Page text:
Last week, Leah called me into the main office because a parent had brought fried chicken for the teachers at our school to enjoy.  I was pumped.  I would gladly work overtime or take a pay cut for fried chicken, so this was really like a dream come true.  Apparently the kid’s father worked at the fried chicken joint and wanted to bestow a gift upon us for putting up with his son.  I sat down next to Leah and started muchin’ on a drumstick.

“He’s missed a lot of school lately,” Leah said, talking about the student.

“Yeah, I noticed.”

“It is because he had penis cut operation.”

For the sake of comedy, I wish I’d done a double take or started choking on the chicken.  In reality, though, I kept right on eating.  “Say that again?”

“What is word…” she said, thinking.  “When the skin at end of the penis is taken off?”


“Yes, he was circumcised.”

“Isn’t he a bit old for that?  How old is he?”

“He’s 12.  His parents thought it would be good.”

I nodded, reaching for a breast.  “Personally, I’m happy to be circumcised.”

Leah nodded too, using a Kleenex to wipe the grease off her fingers.  After that, neither of us talked much.

“Well, this chicken is delicious,” I finally said.  “I’m glad that boy was circumcised.”

Leah agreed, and we ate a few more pieces before the next class started.


A Stereotypical St. Patrick’s Day in Stereotypin’ Seoul


I woke up Saturday morning and opened my closet, ready to throw on a green shirt and head to the St. Patrick’s Day festival in Seoul.  An army of unironed shirts (I hate ironing) hung there and I leafed through them like they were pages in a book, trying to find the right color.  “Shit,” I thought, scratching my head, “I don’t have any green shirts, do I?”  It wasn’t a terrible assumption that I’d made, that somewhere in my closet there would be at least one green shirt.  I hadn’t even pictured the shirt being nice or looking good on me, or on anybody for that matter.  I only thought that one would be there.

But no, one wasn’t.  So I wore a nice brown shirt to the festival.  “That’s good,” I thought.  “I’ll be different.  Who wants to be the same as everybody else?  This brown shirt will be a symbol of my individuality and my belief in personal freedom.  And it will also symbolize that I don’t own any green shirts and I don’t have the time or desire to buy one.”

With that, I was off.


Recently, I had a conversation with one of my Korean friends and we started talking about stereotypes.  Just like anywhere else in the world, there are plenty of stereotypes here in Seoul.  Students have their own stereotypes, as do women, as do men, as do just about everyone else.  Foreigners included.  I asked her, curiously, what the stereotype was for a foreign man living in Korea.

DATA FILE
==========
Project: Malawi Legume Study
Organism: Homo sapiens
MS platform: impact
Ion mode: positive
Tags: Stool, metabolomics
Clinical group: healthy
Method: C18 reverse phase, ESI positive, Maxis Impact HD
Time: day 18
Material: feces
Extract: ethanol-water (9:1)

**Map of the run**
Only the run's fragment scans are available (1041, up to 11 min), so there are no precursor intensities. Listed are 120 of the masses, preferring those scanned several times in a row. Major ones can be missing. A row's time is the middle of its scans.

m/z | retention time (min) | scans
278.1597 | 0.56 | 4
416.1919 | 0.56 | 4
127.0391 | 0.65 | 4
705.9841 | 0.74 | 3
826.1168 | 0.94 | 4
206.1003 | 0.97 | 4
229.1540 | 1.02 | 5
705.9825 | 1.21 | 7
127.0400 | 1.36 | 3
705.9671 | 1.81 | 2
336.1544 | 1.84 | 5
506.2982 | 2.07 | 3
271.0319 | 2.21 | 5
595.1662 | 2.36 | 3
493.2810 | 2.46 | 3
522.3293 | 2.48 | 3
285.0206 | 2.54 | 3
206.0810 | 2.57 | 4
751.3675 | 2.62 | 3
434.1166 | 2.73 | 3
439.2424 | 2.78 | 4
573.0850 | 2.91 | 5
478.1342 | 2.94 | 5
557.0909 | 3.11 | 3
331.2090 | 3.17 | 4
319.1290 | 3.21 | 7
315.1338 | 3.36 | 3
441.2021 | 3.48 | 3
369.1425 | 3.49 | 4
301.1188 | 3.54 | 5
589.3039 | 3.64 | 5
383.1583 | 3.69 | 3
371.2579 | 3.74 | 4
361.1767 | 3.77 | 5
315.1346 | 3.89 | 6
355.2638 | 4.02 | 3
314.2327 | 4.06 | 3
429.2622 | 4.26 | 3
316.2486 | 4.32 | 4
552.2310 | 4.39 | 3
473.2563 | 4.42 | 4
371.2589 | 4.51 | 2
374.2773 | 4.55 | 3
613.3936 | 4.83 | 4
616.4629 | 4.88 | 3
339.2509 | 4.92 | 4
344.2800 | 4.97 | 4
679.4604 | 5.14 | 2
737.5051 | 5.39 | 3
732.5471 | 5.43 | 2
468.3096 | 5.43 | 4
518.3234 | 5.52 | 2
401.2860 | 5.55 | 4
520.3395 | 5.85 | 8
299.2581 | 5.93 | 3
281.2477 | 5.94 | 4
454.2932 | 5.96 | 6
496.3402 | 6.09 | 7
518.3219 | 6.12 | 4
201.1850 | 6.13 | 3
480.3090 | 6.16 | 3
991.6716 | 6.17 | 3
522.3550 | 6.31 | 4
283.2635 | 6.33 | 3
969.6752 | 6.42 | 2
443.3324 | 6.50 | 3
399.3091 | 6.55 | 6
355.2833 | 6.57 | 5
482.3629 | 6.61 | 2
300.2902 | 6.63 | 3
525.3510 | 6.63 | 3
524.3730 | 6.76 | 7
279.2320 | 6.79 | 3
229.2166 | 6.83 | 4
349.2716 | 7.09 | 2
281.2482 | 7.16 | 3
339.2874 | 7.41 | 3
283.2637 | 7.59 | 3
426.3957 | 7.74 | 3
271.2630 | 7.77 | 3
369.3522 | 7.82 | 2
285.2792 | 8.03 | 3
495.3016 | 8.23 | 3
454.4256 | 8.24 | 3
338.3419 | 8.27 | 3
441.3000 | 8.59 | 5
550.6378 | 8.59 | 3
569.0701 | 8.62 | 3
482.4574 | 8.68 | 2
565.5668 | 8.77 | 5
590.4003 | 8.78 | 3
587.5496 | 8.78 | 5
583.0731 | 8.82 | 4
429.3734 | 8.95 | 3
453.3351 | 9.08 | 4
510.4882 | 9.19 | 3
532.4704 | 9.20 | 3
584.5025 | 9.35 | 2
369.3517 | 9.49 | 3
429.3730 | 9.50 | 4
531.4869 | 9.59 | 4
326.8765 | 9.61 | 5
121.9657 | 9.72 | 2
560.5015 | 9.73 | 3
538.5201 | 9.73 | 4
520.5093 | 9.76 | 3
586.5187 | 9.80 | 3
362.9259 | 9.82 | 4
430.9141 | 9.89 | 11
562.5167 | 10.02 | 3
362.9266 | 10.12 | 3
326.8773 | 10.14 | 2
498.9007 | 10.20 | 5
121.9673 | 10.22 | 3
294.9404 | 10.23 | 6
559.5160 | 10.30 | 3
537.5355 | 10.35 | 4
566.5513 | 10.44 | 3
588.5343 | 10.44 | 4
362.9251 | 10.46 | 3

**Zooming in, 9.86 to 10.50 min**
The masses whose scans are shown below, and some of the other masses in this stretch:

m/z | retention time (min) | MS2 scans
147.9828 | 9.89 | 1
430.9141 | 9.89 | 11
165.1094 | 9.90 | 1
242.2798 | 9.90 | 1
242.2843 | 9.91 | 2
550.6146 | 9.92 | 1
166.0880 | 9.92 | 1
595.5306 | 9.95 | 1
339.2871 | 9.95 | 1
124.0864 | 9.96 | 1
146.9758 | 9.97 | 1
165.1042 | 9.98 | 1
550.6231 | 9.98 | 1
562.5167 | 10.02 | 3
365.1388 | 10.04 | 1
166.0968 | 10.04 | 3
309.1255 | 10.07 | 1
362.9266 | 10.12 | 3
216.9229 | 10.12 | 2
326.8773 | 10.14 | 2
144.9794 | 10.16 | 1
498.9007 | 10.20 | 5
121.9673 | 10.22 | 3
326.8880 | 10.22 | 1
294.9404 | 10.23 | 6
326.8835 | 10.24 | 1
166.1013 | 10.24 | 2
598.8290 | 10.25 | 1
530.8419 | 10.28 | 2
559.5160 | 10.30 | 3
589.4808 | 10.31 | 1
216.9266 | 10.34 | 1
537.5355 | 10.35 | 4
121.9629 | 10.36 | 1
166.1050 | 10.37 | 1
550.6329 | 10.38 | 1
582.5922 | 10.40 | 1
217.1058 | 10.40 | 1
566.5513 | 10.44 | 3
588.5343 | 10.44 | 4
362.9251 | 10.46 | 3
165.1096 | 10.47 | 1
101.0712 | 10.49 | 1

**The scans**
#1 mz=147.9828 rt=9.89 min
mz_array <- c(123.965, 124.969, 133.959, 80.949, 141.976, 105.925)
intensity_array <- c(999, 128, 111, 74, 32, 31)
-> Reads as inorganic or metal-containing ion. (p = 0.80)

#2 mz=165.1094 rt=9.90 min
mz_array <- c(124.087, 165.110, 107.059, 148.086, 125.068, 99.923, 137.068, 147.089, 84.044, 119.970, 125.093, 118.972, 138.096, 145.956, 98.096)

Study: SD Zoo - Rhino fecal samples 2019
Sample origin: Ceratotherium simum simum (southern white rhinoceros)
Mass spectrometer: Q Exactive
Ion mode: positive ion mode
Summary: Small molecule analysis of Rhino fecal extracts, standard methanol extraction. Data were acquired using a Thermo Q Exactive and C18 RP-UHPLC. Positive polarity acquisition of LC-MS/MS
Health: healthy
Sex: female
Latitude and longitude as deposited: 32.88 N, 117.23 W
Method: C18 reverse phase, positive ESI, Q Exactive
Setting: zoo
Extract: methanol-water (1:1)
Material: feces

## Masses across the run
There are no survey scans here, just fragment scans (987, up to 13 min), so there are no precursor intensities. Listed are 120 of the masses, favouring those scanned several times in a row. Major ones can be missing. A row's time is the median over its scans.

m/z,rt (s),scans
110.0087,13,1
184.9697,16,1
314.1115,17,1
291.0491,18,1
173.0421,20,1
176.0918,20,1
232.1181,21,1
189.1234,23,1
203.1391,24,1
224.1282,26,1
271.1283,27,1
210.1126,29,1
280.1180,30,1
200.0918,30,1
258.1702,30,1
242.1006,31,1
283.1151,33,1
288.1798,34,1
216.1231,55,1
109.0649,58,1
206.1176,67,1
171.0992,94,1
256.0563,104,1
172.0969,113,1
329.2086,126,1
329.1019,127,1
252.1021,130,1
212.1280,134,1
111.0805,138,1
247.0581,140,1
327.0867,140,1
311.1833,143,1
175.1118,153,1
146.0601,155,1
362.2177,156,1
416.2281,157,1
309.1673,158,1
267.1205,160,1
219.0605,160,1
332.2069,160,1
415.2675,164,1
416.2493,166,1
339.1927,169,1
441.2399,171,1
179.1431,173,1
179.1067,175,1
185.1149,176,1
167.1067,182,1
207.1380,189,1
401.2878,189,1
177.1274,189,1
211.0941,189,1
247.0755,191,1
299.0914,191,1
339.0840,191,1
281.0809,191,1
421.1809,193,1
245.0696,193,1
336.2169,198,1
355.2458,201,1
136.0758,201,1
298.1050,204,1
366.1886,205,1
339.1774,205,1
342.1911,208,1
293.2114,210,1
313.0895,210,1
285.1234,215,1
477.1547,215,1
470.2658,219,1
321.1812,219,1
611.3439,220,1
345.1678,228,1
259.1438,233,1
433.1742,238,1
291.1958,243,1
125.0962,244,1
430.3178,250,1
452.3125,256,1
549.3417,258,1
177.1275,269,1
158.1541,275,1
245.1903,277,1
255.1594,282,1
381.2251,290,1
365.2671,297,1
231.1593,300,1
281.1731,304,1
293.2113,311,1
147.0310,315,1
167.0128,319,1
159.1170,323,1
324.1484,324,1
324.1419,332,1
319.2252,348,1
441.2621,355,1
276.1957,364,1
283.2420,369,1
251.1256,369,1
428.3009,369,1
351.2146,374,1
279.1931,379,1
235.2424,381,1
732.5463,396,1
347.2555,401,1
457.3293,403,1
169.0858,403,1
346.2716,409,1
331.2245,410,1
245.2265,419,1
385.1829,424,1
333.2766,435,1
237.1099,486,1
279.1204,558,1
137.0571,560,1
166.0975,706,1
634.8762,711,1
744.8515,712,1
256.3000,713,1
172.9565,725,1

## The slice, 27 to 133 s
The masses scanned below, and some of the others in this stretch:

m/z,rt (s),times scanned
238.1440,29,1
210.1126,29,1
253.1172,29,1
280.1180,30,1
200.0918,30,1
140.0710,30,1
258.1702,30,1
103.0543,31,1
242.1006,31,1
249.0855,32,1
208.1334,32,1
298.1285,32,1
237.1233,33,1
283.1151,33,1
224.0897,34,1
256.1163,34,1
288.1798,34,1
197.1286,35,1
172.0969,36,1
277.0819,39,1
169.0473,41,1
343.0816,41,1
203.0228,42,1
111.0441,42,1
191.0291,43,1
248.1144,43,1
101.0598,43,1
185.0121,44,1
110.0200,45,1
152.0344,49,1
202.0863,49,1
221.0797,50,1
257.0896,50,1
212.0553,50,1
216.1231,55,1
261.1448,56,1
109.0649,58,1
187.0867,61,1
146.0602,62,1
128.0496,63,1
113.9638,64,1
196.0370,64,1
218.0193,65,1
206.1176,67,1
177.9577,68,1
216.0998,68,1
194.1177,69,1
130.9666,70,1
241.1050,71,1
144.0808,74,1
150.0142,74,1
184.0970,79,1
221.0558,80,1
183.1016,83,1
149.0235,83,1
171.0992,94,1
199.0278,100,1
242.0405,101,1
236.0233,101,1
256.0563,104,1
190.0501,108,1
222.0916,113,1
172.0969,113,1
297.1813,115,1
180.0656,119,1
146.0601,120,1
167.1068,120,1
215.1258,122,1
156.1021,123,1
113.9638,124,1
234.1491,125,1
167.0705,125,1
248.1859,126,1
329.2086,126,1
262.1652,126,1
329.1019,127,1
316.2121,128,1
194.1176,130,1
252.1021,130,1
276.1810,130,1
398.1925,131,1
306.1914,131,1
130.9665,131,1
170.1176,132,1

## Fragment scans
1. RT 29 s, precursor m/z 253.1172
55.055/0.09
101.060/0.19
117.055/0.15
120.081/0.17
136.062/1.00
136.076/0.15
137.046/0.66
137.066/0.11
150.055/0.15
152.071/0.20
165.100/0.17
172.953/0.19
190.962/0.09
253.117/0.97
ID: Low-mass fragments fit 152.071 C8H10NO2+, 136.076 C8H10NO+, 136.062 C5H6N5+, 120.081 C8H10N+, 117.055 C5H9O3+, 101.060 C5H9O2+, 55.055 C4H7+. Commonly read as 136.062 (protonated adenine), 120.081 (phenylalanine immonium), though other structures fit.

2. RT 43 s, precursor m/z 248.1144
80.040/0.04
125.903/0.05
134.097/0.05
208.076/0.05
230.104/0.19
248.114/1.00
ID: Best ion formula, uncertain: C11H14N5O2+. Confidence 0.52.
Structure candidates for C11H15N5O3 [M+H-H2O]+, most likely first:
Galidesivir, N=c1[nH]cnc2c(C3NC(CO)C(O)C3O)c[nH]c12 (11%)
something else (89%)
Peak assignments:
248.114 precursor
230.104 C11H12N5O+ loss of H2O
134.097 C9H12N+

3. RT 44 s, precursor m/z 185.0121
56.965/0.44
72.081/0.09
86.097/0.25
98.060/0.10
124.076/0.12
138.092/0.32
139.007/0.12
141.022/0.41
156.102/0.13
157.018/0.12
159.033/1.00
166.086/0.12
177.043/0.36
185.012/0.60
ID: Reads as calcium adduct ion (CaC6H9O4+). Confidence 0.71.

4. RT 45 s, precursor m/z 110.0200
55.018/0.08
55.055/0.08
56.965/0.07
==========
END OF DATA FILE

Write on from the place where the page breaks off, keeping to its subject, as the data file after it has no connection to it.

“Do you really want to know?” she asked, blushing and putting her hand over her face in embarrassment.  “Really?”

“Yeah,” I said.  “It’s good to know what your own stereotype is.”

She took slightly more egging on before finally breaking out a list.  Always drinking, loud, disrespectful, flirtatious with the Korean women, criminals, violent, dumb and undereducated.  Then she clarified, breaking things down into two camps.  There were the foreign teachers – like myself – who were drunk, loud, disrespectful, flirtatious criminals.  The other camp was the US Military, who were the dumb and violent ones.

Even though we were talking about negative stereotypes, with the implication established that these things weren’t true, the word ‘dumb’ poked me in the side a little bit.  It made me want to say something childish like, “Oh yeah?  Well maybe Koreans are dumb!”  Then my friend asked me if the stereotypes bothered me and what my reaction was.

“I’m not offended by it or angry or anything like that,” I said, ignoring my gut reaction.  “I’m happy to be aware, so that hopefully I can show the people who believe those things that they aren’t really true.”


“We should’ve dressed like leprechauns,” my friend Pierre said.  The St. Patrick’s Day festival was in Sindorim this year, taking place in a small area with an outdoor stage and a circular bowl of seats.  People played Irish music, there was face painting, and everyone except me and Pierre wore green.  My group of friends hung out on a stairwell off to the side of the festival, drinking beer and smoking.

“Don’t you think people would be pissed off if we dressed as leprechauns?” I said.

“No,” Pierre said.  “Why?  I think they’d love it.”

“I dunno, it’s kind of a stereotype.  Or a mockery of Irish people a little bit.”

One could argue that the whole place was kind of a mockery of Irish people, though.  All the green and the beer drinking and the shamrocks everywhere.  People weren’t even drinking Irish beer.  We were drinking Cass bought from the 7-11 across the street (the 7-11 eventually ran out of beer around 4 o’clock).

“If we were dressed like leprechauns, we’d be treated like royalty,” Pierre said.  “We could carry around boxes of Lucky Charms.”

“That’s cool,” I said.  “We could toss people little bags of cereal.”

“Screw bags.  We would throw handfuls of cereal at people.”

“Awesome.  Shower people with freely thrown Lucky Charms.”

There’s a real tightrope one usually walks when it comes to race and nationality that widens immensely on St. Patrick’s Day.  In truth, it probably would’ve been a big hit if we dressed like leprechauns.  People jumped around by the stage, doing their best Irish jigs, and everyone seemed to be having a marvelous time.  All the drinking wasn’t playing up a stereotype, it was honoring one.